| Pascal Deschenaux and Simon Zemp
| 2015 | Spring Semester | ETH
| Professor: Adam Caruso
Starting from Martin Heidegger’s text ‘Building Dwelling Thinking’ the studio investigated how we can design new coherent neighborhoods with coherent spaces and clear identities. Nowadays city planning often limits itself to demarcating areas in different colors and the market takes the lead from there. Especially at the fringes of cities the absence of a clear development strategy combined with a low density and an shortage of vibrancy leads to districts lacking atmosphere and living quality.
The parcel at the Werdhölzli is located precisely on that fringe between the city and its surrounding. Due to the favorable location close to the train station Altstetten a development of the area is likely to happen within the next decade. At the moment the area is characterized by recycling infrastructures and allotment gardens. But their displacement has already started.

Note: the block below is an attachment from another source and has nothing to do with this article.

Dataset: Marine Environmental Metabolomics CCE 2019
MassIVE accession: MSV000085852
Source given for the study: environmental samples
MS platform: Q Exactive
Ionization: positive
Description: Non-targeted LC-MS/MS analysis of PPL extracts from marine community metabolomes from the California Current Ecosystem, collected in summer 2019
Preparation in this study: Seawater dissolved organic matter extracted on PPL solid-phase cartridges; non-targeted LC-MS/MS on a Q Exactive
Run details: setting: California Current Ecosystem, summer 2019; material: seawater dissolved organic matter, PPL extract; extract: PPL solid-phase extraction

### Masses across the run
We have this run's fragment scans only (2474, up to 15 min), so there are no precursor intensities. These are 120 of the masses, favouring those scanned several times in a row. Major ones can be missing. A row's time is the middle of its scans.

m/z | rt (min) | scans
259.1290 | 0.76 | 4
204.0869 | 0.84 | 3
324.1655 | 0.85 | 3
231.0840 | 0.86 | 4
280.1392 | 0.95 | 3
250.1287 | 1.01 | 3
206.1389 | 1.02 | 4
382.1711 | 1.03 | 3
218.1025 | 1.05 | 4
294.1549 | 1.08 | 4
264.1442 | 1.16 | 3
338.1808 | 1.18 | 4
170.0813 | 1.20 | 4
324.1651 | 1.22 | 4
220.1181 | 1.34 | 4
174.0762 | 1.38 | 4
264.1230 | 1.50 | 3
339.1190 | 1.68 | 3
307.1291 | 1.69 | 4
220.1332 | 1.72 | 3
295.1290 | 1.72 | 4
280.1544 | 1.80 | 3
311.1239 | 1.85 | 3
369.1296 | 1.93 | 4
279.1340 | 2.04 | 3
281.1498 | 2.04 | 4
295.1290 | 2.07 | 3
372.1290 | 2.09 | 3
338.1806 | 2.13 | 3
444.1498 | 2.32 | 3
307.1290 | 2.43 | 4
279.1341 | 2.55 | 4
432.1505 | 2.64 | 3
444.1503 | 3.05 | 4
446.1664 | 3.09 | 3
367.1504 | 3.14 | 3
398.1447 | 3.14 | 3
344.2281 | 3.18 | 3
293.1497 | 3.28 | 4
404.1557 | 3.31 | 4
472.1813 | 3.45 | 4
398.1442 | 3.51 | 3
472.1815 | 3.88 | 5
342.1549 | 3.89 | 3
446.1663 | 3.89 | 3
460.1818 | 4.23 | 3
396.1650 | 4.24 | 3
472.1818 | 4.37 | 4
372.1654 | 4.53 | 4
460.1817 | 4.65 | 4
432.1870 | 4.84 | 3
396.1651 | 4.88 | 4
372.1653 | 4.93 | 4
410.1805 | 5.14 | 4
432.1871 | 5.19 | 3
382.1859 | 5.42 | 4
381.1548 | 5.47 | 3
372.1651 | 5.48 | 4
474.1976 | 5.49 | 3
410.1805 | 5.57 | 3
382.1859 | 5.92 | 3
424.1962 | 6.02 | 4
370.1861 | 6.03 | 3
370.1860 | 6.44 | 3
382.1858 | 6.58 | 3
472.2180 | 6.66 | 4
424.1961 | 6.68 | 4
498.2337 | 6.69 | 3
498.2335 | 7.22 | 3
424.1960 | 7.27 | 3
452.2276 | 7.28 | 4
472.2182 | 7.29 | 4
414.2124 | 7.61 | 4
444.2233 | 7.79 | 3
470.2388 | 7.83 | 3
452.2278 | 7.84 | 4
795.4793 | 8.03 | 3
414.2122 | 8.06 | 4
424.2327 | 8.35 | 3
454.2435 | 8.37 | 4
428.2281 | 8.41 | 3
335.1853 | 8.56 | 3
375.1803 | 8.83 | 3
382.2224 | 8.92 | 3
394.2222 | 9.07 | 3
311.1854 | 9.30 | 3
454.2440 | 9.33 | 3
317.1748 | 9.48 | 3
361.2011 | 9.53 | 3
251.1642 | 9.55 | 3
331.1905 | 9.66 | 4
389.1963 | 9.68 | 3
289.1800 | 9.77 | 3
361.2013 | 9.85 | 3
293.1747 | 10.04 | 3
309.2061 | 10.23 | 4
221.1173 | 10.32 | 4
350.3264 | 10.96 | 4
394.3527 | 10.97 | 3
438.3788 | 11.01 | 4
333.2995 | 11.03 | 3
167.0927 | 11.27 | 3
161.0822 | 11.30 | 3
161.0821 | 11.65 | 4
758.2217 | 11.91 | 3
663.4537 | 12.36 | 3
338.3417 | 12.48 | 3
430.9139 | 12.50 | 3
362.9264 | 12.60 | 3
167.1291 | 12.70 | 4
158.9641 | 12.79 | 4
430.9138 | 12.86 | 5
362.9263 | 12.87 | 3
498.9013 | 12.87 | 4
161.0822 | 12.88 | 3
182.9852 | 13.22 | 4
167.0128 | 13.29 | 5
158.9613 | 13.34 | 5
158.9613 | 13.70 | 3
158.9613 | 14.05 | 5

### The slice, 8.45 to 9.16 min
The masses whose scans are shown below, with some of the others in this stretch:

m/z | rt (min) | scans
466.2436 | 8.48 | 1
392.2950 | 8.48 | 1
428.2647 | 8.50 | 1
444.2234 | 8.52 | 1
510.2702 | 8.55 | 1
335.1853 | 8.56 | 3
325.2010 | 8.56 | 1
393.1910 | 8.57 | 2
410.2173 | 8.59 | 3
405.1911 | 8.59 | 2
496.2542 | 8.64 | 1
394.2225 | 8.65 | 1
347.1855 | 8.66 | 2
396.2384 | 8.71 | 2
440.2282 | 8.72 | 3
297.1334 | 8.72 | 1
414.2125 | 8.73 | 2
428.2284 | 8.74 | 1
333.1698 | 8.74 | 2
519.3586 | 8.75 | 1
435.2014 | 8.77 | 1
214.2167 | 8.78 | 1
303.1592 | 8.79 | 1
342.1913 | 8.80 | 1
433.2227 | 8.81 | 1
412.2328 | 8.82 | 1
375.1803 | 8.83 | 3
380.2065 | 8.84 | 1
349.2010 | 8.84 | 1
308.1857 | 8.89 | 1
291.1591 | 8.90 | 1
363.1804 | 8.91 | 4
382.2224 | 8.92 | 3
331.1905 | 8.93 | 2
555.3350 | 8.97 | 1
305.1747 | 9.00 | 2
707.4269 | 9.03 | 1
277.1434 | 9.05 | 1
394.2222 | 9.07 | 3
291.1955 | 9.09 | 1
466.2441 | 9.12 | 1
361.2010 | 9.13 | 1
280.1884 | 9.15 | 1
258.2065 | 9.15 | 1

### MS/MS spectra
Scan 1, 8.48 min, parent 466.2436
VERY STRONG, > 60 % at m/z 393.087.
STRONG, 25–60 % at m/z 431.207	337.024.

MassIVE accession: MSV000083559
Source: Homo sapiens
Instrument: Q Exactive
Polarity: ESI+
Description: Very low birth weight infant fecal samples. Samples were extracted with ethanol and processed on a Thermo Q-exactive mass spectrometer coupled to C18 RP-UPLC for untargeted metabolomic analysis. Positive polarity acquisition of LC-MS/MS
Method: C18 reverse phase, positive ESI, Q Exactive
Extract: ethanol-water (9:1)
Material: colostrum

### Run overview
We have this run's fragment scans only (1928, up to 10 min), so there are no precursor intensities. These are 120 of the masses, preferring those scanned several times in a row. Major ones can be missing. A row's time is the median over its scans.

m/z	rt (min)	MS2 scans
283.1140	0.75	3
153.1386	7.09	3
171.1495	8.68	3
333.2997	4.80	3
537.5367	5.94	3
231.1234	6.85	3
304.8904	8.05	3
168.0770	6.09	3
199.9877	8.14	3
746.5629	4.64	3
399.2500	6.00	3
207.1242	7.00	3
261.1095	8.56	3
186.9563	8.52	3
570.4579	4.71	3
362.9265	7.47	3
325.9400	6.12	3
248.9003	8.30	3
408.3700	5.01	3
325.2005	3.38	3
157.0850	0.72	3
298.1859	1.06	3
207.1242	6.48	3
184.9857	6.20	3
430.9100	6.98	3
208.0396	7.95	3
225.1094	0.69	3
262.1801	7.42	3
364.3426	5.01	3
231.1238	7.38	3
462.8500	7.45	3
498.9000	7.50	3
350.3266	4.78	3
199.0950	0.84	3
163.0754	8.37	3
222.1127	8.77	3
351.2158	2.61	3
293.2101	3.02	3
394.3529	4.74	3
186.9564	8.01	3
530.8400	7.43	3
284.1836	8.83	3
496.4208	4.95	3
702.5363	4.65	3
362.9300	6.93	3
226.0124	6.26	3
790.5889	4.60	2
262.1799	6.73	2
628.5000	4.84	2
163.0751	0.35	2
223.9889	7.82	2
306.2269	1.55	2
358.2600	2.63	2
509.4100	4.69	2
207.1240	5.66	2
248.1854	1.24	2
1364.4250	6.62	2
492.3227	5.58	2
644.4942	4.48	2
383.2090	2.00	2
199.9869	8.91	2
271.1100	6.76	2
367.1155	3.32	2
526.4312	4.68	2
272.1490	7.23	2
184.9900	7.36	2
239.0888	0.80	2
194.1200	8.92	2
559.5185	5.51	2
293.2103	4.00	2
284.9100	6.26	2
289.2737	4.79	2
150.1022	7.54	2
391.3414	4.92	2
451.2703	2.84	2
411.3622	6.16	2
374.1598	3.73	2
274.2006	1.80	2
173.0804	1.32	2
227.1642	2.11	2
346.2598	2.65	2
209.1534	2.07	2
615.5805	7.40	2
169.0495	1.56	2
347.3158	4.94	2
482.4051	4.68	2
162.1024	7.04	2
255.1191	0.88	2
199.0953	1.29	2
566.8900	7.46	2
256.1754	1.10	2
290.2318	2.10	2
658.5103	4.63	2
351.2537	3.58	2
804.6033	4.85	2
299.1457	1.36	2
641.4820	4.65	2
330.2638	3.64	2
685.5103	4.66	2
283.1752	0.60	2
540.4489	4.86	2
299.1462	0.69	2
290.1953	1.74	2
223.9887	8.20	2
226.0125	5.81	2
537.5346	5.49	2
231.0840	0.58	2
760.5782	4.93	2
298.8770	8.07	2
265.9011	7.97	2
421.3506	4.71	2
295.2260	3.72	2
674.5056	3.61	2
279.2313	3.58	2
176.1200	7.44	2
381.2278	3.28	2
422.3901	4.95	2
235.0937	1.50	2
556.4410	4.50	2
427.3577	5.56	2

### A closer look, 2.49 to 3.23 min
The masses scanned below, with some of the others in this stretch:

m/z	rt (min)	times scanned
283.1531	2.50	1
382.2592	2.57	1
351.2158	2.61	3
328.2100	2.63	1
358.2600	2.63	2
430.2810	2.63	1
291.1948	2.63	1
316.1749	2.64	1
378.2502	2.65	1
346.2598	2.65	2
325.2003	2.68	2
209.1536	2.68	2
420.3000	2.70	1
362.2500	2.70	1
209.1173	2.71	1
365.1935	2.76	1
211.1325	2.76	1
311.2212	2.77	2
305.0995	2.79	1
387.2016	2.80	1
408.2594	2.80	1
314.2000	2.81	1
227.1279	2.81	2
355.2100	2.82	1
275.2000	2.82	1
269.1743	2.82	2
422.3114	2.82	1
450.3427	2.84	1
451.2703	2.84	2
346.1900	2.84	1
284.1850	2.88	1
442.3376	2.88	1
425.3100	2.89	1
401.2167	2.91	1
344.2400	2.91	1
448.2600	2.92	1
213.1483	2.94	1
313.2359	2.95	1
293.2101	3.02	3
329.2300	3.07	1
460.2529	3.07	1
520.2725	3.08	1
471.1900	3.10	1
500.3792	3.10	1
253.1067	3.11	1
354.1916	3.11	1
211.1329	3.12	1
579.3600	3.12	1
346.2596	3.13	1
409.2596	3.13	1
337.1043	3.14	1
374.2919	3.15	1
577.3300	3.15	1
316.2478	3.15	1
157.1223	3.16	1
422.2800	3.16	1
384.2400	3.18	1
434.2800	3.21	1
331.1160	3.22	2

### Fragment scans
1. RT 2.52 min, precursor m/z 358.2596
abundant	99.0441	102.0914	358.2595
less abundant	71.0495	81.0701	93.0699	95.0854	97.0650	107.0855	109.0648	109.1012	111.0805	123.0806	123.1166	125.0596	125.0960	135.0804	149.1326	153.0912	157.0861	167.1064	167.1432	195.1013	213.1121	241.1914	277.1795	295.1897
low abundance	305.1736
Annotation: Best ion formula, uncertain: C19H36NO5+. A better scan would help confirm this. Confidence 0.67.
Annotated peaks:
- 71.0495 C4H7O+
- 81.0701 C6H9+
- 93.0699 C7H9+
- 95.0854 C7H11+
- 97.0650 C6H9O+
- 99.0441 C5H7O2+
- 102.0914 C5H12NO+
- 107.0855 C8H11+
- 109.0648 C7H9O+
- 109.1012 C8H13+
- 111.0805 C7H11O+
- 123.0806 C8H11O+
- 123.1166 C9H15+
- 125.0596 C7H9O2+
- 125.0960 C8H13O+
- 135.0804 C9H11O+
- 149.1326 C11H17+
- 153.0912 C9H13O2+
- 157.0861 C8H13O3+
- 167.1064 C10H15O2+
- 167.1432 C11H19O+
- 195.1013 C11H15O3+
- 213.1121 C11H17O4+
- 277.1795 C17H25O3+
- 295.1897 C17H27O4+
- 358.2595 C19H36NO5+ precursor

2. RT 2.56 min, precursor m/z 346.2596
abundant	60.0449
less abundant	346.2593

In such an environment it was crucial to create a building with a strong and independent form that manages to create an identity on its own. Two clear U-shaped blocks spanning from the street to the creek and the forest create well defined spaces with individual atmospheres. Outwards the buildings follow the street and create a square at the tramway circle. The buildings have an urban language (awaiting further development happening next to it) and a solid expression (able deal with all kind of different neighborhoods).
Towards the inside the flats open up to a more introverted world. The river vegetation characterizes the lateral courtyard. Only bonded by a pergola the courtyard becomes part of the forest. The atmosphere is created by the thin stems of the poplars and their leaf canopy. Many communal activities can be thought of to happen on the gravel ground. The other courtyard has a more closed of form and demands a more independent approach. The design is a reinterpretation of the allotment gardens that are found here today. The success of these gardens and the trend of urban farming prove a legitimate need for gardening in the city. The carpet like layout of the gardens maintains the spatial impression of one big territory whilst giving a smaller scale to the user at the same time.